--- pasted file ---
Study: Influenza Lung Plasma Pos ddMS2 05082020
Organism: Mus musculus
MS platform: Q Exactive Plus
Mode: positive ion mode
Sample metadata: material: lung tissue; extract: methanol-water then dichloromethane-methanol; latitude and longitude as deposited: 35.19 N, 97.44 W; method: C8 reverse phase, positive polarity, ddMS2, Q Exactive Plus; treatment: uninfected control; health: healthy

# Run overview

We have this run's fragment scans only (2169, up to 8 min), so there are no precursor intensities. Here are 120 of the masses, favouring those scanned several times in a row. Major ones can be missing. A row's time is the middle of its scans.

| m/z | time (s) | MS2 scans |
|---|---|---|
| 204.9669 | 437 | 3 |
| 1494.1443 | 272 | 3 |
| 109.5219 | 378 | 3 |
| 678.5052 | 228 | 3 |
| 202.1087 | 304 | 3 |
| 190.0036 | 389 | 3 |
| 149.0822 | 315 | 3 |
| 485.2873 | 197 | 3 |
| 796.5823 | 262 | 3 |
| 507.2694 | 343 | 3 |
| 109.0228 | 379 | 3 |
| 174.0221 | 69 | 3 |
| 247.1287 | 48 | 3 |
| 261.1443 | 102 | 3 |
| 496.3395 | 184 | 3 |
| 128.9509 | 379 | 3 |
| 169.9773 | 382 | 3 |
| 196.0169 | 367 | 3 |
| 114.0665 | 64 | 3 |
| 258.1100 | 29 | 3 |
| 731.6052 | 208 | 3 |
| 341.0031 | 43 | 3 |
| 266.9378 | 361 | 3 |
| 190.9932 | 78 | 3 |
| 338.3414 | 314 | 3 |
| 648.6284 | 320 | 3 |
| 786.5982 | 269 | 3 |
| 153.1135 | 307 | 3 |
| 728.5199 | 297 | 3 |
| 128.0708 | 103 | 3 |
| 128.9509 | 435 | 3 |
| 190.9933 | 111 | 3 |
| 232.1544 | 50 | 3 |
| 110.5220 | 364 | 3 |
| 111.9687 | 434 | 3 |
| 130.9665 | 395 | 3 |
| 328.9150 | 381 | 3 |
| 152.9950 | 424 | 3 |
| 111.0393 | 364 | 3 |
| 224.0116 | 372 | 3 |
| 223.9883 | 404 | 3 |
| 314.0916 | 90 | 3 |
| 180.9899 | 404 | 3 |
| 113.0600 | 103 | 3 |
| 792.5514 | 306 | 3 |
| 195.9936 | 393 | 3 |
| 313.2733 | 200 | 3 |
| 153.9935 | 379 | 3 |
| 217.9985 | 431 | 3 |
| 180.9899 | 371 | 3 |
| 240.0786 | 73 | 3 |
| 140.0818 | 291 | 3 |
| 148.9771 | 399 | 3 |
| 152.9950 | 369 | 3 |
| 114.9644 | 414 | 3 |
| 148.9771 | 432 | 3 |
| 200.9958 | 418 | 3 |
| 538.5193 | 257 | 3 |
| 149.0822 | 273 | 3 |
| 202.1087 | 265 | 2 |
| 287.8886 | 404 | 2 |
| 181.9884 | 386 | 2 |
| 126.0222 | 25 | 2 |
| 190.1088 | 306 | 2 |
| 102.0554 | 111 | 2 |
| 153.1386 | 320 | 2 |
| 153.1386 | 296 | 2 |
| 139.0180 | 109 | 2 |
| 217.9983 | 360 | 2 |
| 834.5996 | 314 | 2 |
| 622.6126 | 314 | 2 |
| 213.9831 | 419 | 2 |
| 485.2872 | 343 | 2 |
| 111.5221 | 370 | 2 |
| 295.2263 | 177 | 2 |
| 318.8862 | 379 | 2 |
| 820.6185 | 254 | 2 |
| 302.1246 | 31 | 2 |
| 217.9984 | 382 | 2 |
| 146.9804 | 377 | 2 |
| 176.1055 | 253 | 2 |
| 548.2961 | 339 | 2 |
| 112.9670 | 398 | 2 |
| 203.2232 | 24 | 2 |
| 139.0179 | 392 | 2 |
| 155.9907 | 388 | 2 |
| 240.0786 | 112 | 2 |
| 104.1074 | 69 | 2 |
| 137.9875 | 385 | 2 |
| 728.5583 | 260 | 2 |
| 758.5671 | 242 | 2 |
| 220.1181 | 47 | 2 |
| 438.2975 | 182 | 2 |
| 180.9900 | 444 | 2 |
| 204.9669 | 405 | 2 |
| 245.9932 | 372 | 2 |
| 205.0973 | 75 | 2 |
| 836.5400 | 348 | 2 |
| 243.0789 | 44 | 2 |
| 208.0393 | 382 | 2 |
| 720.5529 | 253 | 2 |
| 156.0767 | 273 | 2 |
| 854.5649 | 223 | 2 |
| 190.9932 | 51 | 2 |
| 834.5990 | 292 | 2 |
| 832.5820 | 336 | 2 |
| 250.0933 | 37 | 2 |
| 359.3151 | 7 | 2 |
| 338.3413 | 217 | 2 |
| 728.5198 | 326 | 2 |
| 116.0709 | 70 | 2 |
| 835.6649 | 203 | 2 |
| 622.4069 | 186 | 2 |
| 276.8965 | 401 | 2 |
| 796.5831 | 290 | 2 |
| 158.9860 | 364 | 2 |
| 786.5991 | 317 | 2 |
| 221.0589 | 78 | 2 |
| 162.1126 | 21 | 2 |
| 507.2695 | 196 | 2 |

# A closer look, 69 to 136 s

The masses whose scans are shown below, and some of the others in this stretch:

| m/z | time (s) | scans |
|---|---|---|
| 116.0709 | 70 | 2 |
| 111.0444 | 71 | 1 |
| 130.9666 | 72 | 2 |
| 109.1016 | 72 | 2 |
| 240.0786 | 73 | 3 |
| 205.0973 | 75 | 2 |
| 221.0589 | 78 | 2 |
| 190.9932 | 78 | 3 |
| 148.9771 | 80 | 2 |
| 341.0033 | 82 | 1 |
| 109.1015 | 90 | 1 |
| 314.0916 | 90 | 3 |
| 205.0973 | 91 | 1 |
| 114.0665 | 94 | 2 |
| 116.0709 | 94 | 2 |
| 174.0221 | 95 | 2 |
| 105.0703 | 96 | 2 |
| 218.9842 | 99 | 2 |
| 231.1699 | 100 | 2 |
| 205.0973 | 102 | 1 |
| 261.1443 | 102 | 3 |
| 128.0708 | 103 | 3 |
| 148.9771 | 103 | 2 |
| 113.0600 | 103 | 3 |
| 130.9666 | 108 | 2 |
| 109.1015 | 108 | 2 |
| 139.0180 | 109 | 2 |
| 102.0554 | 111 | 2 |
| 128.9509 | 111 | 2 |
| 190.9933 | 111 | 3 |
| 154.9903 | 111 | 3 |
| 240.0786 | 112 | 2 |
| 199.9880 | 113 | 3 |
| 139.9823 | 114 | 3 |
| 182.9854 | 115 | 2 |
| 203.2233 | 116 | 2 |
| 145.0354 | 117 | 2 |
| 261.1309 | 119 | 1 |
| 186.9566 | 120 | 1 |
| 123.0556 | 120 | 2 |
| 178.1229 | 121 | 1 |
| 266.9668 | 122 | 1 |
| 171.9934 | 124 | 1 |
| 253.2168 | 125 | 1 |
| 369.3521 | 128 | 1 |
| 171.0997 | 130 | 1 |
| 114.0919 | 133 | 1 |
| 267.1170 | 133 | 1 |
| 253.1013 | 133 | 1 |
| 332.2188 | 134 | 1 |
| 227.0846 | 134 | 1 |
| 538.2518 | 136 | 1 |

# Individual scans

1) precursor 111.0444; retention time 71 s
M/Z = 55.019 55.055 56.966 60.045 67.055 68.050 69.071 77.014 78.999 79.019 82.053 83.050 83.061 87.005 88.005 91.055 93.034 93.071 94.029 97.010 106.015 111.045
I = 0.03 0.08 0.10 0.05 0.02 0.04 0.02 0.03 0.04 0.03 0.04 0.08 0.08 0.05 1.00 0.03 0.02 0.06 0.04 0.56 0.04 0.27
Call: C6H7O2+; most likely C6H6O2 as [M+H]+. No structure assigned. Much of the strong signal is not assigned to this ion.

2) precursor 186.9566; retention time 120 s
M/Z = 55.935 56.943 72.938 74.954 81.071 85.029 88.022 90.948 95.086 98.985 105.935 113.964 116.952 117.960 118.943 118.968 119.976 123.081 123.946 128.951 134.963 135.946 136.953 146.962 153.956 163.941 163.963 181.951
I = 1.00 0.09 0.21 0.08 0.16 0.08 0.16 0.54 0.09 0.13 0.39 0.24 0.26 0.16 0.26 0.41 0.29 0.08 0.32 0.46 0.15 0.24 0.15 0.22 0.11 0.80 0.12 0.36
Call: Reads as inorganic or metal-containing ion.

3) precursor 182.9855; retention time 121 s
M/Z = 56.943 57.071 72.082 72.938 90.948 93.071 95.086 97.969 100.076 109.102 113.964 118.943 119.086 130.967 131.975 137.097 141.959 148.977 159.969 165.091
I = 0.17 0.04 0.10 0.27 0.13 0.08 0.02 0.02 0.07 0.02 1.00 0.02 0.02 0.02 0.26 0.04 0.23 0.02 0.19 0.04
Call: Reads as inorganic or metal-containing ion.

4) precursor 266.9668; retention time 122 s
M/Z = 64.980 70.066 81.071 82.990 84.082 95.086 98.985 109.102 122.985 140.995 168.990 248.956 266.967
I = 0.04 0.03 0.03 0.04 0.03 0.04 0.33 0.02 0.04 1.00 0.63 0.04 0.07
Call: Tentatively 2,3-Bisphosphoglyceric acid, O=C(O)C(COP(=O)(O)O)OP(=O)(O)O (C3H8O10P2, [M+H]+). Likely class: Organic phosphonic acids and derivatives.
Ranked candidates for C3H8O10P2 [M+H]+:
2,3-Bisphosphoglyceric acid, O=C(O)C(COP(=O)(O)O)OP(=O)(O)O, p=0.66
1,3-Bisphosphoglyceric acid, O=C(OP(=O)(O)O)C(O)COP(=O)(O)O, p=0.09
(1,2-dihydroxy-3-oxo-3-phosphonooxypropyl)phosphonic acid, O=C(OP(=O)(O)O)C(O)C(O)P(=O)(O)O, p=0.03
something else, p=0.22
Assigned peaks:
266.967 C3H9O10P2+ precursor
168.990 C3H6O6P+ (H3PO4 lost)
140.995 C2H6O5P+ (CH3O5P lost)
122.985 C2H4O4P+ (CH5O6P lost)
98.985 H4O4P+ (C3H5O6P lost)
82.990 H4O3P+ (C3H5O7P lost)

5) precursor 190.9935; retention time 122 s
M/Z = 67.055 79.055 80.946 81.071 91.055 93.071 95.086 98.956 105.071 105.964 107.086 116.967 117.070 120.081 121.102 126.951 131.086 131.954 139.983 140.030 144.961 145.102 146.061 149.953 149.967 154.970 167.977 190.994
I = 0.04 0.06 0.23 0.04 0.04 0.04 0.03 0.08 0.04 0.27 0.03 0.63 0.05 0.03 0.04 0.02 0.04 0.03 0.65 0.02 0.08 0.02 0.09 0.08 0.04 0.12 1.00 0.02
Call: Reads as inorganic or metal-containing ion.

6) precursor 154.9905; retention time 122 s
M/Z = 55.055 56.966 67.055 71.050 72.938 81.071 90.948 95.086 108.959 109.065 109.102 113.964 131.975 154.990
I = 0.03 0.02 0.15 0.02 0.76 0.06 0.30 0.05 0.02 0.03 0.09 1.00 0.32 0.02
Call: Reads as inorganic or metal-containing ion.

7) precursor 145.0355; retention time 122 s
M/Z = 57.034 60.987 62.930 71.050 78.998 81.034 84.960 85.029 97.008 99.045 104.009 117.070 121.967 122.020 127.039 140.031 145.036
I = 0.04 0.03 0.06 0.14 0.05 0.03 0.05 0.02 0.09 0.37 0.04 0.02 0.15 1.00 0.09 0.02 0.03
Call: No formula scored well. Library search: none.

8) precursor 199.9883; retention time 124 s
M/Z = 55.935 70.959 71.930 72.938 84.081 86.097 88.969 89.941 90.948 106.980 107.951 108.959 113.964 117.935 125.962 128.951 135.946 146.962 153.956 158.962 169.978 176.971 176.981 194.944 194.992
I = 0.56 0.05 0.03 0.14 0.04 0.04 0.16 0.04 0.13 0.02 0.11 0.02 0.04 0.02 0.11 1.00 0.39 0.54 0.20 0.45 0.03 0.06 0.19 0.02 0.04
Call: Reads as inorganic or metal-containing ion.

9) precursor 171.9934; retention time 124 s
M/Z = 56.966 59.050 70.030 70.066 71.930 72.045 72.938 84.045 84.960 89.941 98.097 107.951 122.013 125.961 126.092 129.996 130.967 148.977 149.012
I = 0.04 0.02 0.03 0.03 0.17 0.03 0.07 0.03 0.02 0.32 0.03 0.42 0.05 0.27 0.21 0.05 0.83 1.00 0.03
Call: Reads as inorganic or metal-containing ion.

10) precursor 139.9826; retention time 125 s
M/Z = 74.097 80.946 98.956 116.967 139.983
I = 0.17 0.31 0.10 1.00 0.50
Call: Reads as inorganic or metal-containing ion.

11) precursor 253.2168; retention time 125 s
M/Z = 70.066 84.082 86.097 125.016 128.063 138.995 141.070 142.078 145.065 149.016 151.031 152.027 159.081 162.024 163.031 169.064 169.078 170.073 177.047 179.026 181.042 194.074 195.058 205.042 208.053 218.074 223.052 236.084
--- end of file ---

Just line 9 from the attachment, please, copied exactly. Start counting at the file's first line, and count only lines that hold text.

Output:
|---|---|---|